We see him suffering terribly in the dentist’s chair in “Candidate For Crime“ (as his Italian dentist rants that murders always get blamed on The Mafia), and we see him with a bad toothache, which seems to migrate from right to left jaw, in “Uneasy Lies The Crown“. Columbo doesn’t like to do much about his teeth. We learn in “RIP Mrs Columbo” that his dentist moved to Florida a long time ago, and that Columbo hasn’t bothered finding a new one. He says that he hates the sound of the drill (“Uneasy Lies The Crown”).

Columbo’s bad teeth are probably aggravated by his habit of eating ice cream between meals (“Prescription: Murder”, “Bye Bye Sky High IQ Murder Case”, “Forgotten Lady“, “RIP Mrs Columbo“). But it also seems that Columbo has bad dental genes – his grandfather wore a full set of dentures by age 40 (“The Most Dangerous Match“). As to himself, Columbo pessimistically says that he doesn’t wear dentures “yet.”

High cholesterol is another problem, perhaps the penalty for Columbo’s addiction to greasy chili. In “Columbo Goes To College”, we learn that Columbo needs to take cholesterol-lowering medications before every meal. With treatment, Columbo has lowered his cholesterol from 310 to 220.

Also, Columbo’s poor general health has been exacerbated by a number of painful medical mishaps over the years.

We see Columbo suffer a neck injury, in a nasty 3-car collision, in “Make Me A Perfect Murder”. (See: “It Could Use A Coat of Paint: Columbo’s Car Crashes and Car Problems”.) He has to wear a cervical collar, and he goes through violent chiropractic treatment.

As mentioned above, Columbo suffers a significant head injury from getting clobbered in “Columbo” Undercover”, which requires hospital confinement. It is one of Columbo’s lowest moments, as he passes out after getting kicked in the face.

Columbo also has undergone surgery for a hernia (“Murder In Malibu”).

And perhaps worst of all, from Columbo’s description, is his trouble with gallstones. “You ever had a gallstone, ma’am? Wheeeooooo!” (“Make Me A Perfect Murder”)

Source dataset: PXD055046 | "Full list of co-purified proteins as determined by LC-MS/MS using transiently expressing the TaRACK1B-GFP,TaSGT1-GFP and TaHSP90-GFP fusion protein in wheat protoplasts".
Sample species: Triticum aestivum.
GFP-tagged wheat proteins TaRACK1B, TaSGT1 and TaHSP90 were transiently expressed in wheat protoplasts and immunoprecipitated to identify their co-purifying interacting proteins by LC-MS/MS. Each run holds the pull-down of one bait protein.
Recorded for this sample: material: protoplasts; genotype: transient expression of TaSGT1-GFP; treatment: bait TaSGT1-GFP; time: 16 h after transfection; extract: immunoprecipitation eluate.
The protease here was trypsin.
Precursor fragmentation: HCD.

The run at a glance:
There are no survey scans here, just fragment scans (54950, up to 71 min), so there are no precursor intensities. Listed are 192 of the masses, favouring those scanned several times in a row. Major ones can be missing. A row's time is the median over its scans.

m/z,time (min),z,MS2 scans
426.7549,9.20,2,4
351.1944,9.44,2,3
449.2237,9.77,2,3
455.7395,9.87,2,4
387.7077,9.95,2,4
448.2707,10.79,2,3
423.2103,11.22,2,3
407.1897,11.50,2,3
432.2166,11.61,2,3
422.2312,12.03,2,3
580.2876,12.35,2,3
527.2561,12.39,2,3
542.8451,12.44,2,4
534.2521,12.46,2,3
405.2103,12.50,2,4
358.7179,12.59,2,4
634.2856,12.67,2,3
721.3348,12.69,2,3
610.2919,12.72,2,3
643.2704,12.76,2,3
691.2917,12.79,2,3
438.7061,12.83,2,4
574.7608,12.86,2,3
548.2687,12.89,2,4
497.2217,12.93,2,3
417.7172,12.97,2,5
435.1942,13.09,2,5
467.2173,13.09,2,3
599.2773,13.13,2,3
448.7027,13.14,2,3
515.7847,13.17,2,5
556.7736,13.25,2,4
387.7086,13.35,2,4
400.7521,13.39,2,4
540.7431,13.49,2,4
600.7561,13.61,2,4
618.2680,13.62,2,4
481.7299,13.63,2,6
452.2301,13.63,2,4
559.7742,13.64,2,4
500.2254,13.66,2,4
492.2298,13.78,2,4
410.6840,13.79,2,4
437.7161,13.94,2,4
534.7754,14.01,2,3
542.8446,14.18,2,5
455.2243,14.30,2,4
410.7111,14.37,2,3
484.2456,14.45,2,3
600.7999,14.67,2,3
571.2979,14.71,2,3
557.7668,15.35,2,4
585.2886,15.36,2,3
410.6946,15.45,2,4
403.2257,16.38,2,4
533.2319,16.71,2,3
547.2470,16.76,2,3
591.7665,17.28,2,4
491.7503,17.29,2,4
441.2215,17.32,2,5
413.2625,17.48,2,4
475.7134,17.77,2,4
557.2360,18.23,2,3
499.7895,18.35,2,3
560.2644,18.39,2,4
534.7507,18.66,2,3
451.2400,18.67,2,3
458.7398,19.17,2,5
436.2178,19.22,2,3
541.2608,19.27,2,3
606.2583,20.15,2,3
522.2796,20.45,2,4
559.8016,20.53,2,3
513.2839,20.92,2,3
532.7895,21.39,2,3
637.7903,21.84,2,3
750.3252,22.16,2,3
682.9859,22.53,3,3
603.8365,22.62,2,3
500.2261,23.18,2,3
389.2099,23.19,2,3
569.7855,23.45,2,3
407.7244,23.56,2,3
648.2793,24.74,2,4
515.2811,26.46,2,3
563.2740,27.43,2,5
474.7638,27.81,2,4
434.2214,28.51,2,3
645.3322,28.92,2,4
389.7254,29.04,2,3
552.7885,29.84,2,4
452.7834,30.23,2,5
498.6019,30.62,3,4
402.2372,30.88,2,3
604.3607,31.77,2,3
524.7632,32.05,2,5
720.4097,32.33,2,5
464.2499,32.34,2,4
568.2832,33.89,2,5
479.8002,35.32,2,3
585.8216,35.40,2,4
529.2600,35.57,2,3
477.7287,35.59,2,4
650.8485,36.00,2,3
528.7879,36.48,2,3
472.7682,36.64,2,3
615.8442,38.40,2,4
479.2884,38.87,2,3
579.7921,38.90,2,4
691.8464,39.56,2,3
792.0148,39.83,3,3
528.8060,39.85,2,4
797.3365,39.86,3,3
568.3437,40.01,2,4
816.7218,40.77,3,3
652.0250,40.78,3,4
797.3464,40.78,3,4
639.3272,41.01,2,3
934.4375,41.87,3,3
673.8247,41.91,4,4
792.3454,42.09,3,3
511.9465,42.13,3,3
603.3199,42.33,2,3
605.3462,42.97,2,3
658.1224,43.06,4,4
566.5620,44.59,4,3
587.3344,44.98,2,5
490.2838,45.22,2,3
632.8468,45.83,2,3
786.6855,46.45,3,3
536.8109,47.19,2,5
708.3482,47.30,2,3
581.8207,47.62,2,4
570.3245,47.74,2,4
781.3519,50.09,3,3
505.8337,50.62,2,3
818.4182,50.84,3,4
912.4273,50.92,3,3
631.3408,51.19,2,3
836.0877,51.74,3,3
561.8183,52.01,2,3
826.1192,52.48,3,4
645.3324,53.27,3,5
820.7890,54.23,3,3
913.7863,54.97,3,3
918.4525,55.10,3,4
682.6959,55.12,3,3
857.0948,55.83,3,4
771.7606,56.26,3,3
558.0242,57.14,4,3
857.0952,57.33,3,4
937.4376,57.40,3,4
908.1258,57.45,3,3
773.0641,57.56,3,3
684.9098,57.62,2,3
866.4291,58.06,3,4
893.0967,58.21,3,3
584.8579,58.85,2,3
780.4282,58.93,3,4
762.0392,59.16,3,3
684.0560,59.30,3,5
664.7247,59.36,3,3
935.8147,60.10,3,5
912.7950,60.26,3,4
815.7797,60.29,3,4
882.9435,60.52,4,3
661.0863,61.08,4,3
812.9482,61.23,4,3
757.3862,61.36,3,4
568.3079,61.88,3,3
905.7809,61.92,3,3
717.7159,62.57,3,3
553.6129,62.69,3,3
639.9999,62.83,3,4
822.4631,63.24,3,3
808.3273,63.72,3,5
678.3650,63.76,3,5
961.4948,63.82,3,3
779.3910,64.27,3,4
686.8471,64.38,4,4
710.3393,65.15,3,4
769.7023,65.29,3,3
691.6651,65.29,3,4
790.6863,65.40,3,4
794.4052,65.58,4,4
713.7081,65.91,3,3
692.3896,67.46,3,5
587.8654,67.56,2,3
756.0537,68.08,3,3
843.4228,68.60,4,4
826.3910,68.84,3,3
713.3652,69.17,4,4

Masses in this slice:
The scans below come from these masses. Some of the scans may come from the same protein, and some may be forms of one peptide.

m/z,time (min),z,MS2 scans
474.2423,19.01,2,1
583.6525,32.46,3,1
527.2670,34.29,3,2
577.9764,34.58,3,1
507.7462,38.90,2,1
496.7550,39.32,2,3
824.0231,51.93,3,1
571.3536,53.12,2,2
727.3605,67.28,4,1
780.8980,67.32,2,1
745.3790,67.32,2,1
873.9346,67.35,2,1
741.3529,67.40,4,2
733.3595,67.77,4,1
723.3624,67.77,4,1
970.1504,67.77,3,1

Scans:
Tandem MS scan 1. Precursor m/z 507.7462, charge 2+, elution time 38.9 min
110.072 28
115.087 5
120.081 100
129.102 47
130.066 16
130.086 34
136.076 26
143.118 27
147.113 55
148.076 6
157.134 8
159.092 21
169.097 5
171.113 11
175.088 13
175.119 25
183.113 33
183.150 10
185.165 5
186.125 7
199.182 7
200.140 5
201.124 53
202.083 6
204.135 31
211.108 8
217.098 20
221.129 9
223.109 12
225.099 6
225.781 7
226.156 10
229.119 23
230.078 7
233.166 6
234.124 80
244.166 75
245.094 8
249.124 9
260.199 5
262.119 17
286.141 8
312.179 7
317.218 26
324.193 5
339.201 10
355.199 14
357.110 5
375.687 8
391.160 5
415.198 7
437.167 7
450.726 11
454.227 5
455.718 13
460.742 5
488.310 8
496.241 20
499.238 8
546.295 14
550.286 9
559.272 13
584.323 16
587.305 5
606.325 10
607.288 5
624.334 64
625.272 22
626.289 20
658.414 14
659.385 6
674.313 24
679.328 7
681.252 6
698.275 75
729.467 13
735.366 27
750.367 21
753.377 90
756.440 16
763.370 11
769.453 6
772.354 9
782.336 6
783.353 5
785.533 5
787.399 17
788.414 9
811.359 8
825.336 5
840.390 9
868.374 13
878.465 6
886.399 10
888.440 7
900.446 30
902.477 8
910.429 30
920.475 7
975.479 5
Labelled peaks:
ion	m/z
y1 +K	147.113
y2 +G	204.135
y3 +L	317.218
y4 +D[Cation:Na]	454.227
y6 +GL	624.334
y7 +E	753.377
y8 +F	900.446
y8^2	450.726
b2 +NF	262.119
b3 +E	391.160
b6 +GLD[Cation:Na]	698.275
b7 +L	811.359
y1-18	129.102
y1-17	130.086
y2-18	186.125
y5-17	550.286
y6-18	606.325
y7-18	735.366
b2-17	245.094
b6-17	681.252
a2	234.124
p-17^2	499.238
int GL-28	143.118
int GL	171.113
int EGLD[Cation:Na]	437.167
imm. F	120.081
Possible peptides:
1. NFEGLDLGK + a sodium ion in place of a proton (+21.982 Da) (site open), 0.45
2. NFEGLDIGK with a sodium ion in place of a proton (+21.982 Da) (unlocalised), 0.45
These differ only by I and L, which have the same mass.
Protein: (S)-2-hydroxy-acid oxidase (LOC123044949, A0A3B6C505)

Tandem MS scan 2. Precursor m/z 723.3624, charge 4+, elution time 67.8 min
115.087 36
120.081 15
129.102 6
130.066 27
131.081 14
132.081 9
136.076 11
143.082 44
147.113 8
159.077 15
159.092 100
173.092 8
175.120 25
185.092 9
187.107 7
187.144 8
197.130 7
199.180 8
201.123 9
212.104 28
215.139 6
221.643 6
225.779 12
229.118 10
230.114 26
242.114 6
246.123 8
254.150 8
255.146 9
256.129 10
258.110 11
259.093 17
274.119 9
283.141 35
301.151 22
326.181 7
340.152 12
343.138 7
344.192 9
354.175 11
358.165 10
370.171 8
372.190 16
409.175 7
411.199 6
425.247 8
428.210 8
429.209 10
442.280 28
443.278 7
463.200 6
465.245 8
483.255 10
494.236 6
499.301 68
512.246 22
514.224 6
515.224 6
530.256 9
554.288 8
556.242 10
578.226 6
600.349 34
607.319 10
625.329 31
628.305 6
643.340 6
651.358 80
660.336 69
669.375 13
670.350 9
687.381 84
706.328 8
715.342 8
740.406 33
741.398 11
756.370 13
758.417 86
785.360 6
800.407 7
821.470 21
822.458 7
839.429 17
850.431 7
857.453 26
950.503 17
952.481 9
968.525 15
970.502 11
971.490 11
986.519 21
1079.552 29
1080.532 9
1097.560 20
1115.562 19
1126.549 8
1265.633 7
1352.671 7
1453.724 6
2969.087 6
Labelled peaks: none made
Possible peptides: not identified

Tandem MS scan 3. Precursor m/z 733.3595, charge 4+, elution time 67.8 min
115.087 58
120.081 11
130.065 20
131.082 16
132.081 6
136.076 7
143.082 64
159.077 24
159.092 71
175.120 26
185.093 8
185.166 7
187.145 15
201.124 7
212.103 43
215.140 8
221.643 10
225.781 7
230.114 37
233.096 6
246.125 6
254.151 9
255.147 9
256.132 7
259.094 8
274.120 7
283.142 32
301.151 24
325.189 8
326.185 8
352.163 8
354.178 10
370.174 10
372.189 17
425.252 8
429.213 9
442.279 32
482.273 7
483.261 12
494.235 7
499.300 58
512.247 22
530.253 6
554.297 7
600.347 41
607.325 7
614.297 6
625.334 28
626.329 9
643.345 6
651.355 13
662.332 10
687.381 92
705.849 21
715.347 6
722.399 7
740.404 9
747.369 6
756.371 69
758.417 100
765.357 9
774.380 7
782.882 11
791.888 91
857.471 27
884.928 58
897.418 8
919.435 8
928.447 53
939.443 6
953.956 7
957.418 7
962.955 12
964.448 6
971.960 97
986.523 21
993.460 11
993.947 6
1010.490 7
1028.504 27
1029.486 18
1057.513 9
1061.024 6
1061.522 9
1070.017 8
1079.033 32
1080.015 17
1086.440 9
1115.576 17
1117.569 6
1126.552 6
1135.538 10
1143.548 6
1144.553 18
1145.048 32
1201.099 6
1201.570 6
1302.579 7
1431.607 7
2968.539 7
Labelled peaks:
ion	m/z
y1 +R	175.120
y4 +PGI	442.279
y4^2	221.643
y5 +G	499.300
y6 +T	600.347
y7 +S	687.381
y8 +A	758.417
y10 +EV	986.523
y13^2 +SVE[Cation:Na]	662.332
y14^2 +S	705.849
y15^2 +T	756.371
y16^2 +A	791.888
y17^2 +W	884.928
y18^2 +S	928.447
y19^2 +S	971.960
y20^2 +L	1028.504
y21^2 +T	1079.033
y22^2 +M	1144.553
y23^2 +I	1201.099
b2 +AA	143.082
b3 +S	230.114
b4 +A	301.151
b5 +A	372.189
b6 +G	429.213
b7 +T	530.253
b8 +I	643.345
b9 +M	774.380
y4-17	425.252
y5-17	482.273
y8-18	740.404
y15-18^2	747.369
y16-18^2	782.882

“I’ll Keep An Eye Out…”

Last but not least among Columbo’s physical handicaps, he has a prosthetic right eye.

While it is well known that Peter Falk lost an eye to cancer when he was a toddler, for decades it was far from clear whether or not Columbo shares this trait with the actor who plays him.

There were small clues – like, in “Troubled Waters”, Columbo holds a magnifying glass to his left eye. And in “Murder, A Self-Portrait”, Columbo folds his eyeglasses and holds them up to his left eye, simulating a monocle. But these little signs proved nothing, since everyone has one “dominant” eye, just like being right- or left-handed.


So the question was not resolved until 1997 (“A Trace Of Murder”), when Columbo finally reveals his one-eyed status, by making a joke about it. Asking Patrick to revisit the crime scene with him, Columbo says, “You know, three eyes are better than one.”

Moreover, Columbo’s one eye is afflicted with weak vision. Even as early as “An Exercise In Fatality”, we see him borrowing the janitor’s eyeglasses in order to examine some heel-marks on the gym floor.

By “Grand Deceptions”, Columbo wears reading glasses, and seems comfortable with them, as if he has had them for a while. The glasses are seen again in episodes including “Caution: Murder Can Be Hazardous To Your Health”, and in “Death Hits The Jackpot” --  where we see that Columbo, with his typical disregard for appearances, has wired together a broken hinge of his eyeglasses by inserting a huge paper clip.

It is indeed ironic, and impressive and inspirational, that Columbo has achieved such success in a profession that depends so heavily upon the power of observation. Columbo sees far more with his poor left eye, and with his unique brain, than most cops could ever observe with perfect 20/20 vision.